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Earthjustice: Forest “Mis-Management” Bill Invites More Harm to Imperiled Species and Their Habitat

New Senate effort to skirt Endangered Species Act requirements introduced today
California red firs at Mineral King's Timber Gap in the Sierra Nevadas.

Forest plans provide the framework for forest management.

Chris Jordan-Bloch / Earthjustice
June 25, 2020
Washington, D.C. —

Sen. Steve Daines (R-Mont.) today introduced legislation that would require federal agencies to ignore Endangered Species Act (ESA) requirements for land management plans when new species or habitat are protected.

Daines’s legislation would permit Trump administration officials in the U.S. Forest Service and the Bureau of Land Management (BLM) to ignore their responsibilities to evaluate the effects of land management plans on newly listed endangered species or newly designated critical habitat. His bill would contravene a federal court ruling that affirmed the need for the agencies to review new information about endangered species and habitat when managing our public lands.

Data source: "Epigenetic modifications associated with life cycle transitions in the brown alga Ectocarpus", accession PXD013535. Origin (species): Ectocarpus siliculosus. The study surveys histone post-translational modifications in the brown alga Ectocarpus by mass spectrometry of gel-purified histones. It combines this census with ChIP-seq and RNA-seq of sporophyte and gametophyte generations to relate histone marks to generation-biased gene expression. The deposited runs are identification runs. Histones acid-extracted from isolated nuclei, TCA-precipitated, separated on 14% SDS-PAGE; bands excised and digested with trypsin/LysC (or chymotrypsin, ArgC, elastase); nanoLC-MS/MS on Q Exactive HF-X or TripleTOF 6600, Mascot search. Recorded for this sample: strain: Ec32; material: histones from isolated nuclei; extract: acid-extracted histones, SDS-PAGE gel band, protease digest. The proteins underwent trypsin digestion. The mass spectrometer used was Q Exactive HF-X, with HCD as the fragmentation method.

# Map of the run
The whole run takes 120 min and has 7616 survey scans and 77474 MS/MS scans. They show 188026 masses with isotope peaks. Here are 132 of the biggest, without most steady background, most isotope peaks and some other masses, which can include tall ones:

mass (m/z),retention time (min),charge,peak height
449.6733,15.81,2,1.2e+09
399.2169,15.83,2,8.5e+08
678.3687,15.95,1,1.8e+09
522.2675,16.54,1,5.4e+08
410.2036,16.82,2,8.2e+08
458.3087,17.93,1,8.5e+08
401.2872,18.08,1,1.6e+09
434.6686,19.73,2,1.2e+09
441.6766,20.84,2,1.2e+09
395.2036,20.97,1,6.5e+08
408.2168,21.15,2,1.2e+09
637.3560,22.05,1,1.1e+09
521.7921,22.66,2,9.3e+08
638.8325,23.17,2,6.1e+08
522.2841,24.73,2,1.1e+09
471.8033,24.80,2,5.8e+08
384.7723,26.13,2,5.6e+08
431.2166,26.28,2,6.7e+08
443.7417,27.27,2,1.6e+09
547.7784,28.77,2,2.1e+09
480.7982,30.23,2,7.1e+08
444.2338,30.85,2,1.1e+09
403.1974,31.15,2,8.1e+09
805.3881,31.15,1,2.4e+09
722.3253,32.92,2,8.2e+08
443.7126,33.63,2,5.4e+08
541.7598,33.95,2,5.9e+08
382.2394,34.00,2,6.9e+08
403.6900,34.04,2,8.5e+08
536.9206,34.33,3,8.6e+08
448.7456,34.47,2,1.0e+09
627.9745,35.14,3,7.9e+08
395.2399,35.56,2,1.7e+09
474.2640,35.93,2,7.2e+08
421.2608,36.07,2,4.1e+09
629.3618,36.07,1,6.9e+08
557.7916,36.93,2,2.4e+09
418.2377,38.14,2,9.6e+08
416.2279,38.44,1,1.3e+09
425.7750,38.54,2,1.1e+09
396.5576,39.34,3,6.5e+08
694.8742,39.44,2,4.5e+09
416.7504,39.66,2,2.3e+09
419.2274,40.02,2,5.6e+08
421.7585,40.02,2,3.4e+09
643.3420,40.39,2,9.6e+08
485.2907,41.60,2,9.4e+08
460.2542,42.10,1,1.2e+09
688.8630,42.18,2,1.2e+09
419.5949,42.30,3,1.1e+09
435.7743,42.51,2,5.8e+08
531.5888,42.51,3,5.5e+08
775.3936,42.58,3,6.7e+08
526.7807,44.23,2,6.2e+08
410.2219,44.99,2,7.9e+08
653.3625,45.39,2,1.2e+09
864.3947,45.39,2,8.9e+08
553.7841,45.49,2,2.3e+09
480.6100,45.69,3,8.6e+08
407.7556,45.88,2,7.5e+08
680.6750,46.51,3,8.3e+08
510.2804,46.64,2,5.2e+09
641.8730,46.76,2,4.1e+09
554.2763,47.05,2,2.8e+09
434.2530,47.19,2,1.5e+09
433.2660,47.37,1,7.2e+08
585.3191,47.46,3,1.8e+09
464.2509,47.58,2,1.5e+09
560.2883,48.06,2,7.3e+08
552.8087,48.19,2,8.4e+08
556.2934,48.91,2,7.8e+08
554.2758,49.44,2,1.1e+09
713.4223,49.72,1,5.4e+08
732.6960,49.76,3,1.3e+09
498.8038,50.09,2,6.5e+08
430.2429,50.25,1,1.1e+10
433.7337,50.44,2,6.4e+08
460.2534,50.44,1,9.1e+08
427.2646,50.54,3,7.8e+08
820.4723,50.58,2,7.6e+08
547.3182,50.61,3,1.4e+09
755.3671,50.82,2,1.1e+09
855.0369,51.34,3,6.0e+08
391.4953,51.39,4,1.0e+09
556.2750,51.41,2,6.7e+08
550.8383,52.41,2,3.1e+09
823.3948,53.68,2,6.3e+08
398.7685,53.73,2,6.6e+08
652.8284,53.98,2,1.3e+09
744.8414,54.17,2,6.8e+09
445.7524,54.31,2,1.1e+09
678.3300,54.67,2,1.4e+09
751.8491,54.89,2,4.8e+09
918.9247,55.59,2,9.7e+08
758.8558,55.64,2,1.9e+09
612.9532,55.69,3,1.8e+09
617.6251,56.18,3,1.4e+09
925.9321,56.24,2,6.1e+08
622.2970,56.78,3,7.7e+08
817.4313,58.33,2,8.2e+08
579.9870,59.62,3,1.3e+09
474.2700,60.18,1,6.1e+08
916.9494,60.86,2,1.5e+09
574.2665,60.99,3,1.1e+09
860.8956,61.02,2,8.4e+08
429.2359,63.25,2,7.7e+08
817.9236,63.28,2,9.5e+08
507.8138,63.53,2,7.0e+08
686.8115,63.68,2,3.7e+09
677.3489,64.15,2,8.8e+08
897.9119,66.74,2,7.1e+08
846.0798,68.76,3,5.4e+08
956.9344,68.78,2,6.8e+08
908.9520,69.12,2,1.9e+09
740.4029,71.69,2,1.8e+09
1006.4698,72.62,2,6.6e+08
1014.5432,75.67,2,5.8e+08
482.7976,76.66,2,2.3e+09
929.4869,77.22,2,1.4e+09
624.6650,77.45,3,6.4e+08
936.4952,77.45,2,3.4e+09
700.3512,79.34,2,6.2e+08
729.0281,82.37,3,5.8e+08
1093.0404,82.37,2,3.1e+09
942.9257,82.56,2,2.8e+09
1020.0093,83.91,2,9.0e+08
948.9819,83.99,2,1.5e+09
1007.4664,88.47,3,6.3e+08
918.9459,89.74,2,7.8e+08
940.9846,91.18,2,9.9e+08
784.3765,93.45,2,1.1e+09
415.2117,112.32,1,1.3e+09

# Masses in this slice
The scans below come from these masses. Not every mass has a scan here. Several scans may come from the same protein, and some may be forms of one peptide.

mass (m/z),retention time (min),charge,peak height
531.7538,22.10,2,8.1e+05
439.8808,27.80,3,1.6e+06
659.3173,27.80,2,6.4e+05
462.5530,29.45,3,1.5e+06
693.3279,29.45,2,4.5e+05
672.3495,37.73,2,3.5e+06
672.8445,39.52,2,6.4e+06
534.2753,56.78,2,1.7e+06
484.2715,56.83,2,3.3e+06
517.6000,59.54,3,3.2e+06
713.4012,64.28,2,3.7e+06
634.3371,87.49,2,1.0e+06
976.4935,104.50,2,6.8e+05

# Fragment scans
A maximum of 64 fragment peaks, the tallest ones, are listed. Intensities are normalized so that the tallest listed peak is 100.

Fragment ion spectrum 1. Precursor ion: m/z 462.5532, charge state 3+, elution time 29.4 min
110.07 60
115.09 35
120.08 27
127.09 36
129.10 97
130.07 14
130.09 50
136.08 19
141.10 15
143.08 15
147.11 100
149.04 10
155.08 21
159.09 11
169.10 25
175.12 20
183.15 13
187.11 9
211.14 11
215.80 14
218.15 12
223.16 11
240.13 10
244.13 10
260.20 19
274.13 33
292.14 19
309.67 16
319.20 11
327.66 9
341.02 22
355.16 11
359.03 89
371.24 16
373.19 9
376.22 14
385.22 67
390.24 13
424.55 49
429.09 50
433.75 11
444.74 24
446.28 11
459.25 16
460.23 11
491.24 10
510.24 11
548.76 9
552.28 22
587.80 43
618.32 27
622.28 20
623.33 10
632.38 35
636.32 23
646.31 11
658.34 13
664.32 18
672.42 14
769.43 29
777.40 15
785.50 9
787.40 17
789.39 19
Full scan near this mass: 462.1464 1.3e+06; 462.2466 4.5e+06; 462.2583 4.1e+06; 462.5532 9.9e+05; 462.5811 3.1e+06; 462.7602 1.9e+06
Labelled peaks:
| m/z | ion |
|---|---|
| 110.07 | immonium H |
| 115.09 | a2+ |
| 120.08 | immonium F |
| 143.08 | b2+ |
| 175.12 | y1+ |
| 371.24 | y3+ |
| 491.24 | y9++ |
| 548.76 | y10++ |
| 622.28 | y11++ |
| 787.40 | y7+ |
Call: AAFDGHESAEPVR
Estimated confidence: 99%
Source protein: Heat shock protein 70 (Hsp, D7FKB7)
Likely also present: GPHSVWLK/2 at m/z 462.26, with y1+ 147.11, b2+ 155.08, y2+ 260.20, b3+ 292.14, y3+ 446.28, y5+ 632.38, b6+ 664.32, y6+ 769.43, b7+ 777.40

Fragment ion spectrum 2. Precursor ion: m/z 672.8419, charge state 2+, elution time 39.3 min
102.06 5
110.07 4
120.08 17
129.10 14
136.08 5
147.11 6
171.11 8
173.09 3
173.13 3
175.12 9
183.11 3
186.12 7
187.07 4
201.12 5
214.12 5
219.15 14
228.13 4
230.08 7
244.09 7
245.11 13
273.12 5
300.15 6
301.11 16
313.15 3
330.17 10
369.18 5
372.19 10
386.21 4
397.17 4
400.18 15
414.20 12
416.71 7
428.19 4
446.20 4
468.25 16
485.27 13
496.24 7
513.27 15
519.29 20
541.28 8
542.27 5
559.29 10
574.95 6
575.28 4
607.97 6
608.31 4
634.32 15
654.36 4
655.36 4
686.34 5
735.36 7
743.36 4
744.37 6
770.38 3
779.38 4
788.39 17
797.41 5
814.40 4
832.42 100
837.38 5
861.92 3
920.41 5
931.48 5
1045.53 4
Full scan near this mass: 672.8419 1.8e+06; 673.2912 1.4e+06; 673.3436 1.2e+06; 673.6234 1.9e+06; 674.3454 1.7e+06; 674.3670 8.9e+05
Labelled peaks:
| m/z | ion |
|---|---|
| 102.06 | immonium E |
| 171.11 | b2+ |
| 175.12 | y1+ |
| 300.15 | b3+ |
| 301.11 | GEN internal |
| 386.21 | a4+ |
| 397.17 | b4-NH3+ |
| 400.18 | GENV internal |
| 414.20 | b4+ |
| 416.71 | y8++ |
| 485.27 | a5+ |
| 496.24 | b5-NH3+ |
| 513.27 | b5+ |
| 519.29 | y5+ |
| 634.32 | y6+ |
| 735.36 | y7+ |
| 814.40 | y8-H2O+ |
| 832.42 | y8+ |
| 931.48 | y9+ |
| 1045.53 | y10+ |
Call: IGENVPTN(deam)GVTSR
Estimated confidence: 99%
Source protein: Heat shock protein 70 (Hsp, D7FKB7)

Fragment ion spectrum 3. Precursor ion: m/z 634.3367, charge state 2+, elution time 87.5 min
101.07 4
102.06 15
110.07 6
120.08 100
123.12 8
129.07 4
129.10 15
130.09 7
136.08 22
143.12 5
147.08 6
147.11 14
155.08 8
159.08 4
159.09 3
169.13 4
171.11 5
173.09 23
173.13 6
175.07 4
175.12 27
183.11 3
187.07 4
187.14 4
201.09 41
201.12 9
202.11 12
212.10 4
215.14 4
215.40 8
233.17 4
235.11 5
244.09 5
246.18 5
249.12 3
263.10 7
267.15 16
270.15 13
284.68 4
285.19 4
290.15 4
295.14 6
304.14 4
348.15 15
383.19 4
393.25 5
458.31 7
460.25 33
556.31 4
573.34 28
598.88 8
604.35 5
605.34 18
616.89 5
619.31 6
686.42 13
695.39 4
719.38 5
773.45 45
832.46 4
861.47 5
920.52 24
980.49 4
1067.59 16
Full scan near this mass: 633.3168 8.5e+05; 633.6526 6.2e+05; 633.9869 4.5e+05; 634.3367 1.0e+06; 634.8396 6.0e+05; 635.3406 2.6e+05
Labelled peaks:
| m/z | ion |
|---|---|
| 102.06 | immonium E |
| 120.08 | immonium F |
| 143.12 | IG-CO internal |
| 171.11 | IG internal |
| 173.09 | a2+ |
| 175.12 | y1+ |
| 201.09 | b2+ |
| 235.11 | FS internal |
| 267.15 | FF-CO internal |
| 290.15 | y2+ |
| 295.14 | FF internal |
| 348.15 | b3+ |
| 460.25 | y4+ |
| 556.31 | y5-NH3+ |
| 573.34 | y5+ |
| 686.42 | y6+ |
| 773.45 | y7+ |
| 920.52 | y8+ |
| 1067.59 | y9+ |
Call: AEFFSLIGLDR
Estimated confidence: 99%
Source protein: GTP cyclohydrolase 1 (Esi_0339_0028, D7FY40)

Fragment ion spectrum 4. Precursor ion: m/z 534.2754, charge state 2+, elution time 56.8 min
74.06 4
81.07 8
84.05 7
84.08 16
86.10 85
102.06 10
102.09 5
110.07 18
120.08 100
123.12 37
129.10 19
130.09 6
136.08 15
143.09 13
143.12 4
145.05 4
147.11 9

The following is a statement from Blaine Miller-McFeeley, senior legislative representative handling forestry policy for Earthjustice:

“Some Senators want to prevent the Forest Service and BLM from doing their job to protect imperiled species and our forests. Congress should respect the science on land management; no lawmaker seriously concerned with the biodiversity crisis on this planet, or the rule of law, should embrace this proposal.”

Background

The Endangered Species Act requires that all federal agencies, including the Forest Service and Bureau of Land Management, engage in a robust review with the federal expert fish and wildlife agencies of all their actions. This process of ESA consultation ensures the input and analysis of expert fish and wildlife agencies before potentially harmful activities go forward.

Consultation is a classic “look before you leap” tool that has been part of the ESA for over 40 years.

Forest plans provide the framework for forest management. Forest plans determine where, when, and how certain projects can take place — big picture decisions that are not revisited at the site-specific level. It is simply wrong to say that reinitiating consultation at the programmatic level is “unnecessary and redundant.”

Engaging in ESA consultation at the programmatic level is more efficient and cost-effective than starting consultation for the first time when individual actions are planned. Rather than reinventing the wheel with each new project, programmatic consultation allows agencies to establish a baseline for species protection that can be applied, with necessary modification, to site-specific projects.

Contacts

Phil LaRue, Earthjustice, (202) 797-4317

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